So, new phormium and fig, rosemary and raspberries, welcome to the place where you are probably going to have to learn to live with your own resources and no more, or you will not be survivors. I will be sorry to see any of you go, but I’m just not together enough to get little houses and wraps and other coddlings ready for you at the exact right time. I will have to rely a bit on hope that you are going to be okay with some dips into the 20s and go with that. Well, okay, the teens. It was 14 on our side porch this morning!?! We don’t get that a lot, or at least we didn’t used to. Now maybe it’s the new norm.

Before the really bad cold set in (you know it’s cold when your relatives in Massachusetts are cracking up that it’s warmer there than here!), we had one really great foggy morning. It was so thick, we could barely see across the back garden or across the street. I didn’t think to try a photo until it was partly burned off, but still enjoyed the view of the neighbor’s plum tree hovering in the mist.

Plum tree in winter fog

After that, the mercury plunged and hasn’t really been up much above freezing for almost a week, at least at our place. We are on a little hill and it seems to bring the temp down a few notches vs. what the forecast says. The birdbath froze and has yet to thaw out:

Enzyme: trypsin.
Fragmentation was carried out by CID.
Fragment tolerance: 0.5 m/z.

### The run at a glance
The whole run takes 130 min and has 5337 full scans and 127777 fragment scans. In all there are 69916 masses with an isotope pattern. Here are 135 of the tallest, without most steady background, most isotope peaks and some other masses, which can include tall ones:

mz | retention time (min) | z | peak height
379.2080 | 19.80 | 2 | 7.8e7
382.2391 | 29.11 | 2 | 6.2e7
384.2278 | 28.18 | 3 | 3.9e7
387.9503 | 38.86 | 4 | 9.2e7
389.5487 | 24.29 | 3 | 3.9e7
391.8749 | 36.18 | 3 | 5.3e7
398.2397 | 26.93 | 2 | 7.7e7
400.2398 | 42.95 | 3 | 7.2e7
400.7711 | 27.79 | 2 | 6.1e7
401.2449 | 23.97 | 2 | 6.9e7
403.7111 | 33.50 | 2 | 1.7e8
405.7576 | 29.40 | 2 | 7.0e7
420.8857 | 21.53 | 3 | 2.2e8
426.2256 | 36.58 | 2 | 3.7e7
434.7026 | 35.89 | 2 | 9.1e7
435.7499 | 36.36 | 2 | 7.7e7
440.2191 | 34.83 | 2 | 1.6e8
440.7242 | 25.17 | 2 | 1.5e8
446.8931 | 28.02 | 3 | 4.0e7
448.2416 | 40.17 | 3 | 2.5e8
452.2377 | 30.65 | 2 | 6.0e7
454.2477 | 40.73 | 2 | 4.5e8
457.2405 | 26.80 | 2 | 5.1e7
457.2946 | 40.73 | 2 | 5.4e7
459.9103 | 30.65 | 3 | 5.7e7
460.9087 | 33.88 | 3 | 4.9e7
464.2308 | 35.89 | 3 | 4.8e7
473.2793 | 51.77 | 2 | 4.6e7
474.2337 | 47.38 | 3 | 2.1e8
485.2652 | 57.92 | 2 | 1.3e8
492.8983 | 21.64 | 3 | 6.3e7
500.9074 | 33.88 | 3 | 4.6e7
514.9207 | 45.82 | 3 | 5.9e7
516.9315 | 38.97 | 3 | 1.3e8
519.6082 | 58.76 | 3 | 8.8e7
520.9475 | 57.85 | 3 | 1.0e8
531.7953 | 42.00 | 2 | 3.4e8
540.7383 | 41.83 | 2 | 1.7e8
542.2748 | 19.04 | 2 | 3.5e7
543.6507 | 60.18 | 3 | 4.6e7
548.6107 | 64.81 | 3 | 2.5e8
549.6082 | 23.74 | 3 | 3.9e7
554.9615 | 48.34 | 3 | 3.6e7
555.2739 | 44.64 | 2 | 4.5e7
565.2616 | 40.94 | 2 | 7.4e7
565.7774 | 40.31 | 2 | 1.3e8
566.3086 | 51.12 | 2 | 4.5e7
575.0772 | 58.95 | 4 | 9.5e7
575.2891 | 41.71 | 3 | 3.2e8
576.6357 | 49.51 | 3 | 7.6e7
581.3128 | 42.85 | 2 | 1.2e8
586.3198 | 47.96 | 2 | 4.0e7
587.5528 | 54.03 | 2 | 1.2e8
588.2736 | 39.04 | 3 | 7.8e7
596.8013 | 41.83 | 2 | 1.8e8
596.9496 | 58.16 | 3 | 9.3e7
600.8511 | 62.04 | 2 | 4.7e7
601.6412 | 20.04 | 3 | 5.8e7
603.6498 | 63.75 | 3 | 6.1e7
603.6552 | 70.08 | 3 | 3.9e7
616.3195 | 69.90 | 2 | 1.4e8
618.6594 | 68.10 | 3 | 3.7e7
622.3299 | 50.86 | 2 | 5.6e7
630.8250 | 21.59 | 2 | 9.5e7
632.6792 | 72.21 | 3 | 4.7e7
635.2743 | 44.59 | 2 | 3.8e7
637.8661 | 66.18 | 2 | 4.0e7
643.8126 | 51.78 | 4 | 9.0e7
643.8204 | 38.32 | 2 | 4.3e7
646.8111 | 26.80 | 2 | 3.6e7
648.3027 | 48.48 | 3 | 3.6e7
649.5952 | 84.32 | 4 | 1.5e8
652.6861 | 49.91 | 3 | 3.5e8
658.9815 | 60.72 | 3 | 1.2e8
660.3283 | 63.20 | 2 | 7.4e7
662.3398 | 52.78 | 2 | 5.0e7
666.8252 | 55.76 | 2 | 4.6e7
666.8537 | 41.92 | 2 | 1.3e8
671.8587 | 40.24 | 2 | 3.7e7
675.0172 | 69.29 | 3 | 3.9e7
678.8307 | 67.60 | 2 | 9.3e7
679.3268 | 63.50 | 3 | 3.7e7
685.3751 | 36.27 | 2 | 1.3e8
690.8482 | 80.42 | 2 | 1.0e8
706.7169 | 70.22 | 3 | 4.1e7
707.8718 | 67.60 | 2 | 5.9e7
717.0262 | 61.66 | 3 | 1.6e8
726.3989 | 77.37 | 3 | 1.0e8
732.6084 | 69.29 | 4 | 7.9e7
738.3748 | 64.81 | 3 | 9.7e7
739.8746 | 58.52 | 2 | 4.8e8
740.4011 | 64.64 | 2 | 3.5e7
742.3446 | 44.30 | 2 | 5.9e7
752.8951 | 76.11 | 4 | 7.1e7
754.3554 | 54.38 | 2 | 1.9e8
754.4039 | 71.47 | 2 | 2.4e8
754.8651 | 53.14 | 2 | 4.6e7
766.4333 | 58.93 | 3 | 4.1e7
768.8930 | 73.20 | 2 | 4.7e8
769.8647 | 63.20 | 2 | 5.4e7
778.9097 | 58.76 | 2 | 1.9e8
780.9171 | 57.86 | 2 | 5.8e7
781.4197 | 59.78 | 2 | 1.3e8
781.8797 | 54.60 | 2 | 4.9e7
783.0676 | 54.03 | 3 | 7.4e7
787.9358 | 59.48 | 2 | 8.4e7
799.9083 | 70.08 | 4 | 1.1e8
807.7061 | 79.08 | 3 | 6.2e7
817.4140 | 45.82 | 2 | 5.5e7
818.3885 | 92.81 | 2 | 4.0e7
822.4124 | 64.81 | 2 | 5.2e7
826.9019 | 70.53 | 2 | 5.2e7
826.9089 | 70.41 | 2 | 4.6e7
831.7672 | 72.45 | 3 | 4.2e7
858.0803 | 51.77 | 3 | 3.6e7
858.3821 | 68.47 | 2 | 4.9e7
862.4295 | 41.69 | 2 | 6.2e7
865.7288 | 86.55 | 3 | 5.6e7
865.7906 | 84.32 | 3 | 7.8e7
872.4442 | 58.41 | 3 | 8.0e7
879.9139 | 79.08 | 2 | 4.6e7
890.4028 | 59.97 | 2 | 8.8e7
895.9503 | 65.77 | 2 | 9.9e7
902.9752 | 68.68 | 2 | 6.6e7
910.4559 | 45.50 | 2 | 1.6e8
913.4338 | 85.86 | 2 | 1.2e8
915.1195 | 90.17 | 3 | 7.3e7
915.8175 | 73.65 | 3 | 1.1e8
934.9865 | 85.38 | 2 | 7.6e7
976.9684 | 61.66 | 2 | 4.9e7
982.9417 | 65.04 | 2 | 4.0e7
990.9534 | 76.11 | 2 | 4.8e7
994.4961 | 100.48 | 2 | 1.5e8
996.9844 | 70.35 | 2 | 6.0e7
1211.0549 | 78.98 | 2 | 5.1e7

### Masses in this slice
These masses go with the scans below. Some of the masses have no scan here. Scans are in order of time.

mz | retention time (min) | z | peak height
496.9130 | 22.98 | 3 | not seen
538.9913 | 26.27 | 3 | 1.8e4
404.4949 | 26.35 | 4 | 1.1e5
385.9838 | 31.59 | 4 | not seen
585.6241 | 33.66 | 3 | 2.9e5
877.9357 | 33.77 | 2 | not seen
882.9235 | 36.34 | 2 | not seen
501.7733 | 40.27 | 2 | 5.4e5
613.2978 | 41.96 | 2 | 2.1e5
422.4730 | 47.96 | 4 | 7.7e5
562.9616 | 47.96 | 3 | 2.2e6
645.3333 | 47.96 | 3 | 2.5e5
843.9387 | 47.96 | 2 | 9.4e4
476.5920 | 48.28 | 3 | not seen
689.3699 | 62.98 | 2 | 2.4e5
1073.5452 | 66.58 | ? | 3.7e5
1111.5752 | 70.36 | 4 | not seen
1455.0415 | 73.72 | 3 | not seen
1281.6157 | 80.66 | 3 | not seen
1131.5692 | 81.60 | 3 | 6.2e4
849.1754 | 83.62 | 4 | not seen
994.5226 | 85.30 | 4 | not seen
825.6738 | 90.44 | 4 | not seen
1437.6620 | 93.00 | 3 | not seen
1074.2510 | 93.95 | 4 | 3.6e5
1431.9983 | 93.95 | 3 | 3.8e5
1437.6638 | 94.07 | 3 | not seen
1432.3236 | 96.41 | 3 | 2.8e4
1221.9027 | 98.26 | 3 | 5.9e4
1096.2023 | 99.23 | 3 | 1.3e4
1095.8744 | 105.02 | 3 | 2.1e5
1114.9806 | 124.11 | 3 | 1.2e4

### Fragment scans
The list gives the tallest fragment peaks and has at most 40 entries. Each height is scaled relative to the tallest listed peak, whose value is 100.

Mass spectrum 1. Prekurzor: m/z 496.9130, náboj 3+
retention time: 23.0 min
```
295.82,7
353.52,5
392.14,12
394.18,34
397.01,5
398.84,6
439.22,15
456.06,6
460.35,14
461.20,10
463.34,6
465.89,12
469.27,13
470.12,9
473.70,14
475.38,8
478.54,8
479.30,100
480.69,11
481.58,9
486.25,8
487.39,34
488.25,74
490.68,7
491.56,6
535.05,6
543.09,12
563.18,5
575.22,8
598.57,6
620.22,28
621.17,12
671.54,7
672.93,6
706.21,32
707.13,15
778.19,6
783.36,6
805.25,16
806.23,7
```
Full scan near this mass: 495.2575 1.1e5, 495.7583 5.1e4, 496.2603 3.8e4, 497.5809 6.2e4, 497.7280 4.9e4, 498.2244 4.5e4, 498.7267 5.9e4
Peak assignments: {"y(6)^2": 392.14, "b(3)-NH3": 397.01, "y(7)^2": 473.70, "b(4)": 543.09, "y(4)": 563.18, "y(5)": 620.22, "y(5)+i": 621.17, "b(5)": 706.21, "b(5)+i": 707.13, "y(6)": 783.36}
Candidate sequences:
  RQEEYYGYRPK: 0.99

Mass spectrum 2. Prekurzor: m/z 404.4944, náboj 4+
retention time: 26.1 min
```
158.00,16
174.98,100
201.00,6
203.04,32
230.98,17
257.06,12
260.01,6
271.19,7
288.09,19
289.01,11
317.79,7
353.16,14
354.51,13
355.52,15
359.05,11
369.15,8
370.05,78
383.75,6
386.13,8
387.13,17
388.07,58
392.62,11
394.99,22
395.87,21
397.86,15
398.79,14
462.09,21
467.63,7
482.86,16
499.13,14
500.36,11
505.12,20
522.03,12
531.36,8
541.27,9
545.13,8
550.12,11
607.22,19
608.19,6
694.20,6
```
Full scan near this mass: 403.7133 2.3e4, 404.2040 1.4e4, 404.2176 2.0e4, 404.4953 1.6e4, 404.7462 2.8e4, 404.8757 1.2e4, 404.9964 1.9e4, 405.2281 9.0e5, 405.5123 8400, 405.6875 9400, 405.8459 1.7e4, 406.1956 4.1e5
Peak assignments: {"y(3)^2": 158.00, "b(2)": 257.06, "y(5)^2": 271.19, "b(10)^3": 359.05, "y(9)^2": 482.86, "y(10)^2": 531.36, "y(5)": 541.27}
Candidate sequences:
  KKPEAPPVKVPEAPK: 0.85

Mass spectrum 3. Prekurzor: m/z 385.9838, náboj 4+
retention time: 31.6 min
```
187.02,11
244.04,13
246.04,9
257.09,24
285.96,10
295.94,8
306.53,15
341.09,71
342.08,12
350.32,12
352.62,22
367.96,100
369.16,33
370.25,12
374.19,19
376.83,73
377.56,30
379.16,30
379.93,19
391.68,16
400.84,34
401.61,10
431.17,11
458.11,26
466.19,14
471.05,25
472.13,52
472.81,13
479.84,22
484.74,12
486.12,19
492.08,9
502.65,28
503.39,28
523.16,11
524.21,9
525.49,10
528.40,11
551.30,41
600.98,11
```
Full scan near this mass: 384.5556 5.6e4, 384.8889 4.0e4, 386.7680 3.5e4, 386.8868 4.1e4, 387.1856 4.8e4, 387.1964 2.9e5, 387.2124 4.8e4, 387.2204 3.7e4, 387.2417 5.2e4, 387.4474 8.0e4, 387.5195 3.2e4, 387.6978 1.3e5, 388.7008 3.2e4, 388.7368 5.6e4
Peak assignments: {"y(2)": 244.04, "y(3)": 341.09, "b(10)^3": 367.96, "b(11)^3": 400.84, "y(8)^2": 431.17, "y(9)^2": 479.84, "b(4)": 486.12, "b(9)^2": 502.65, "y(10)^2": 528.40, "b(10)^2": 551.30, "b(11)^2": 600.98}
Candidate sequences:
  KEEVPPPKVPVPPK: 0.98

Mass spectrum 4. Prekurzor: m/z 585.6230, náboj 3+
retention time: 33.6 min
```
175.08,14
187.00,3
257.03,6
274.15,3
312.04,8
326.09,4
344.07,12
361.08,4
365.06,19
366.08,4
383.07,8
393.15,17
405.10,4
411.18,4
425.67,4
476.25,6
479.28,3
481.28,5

Frozen birdbath in half light

I guess candied sage is probably not something I’d eat, but frosted with ice, it did remind me of something sugar-encrusted:

Frosted sage

There are plenty of plants I don’t have to worry about at all, who in fact seem to be happier the colder it gets!

The first blossom appeared on my Viburnum x bodnantense ‘Dawn’ last week. The flowers do tend to get frost burn sometimes so I hope it waits to put out more blooms until a little later.

Viburnum x bodnantense 'Dawn' - first blossom

I dug up a huge, mature Sarcococca confusa in the summer, it was turning yellow from too much sunlight. I put it in a big empty mulch bag and dragged it over into the shade, and completely forgot about it. Now it’s putting out its shiny black (poisonous!) berries and soon will do the super-scented flower thing. Anyone in/near Seattle want to take this one home for some TLC in a shady spot? Please leave me a comment or email me at greenwalksblog@yahoo.com. It’s a great plant, but I just don’t have the right place for it (a garden with no shade – you’d think I wouldn’t complain but there are definitely some plants that I’d like but are off the list because they’d get burned to a crisp!)

Sarcococca berries in late November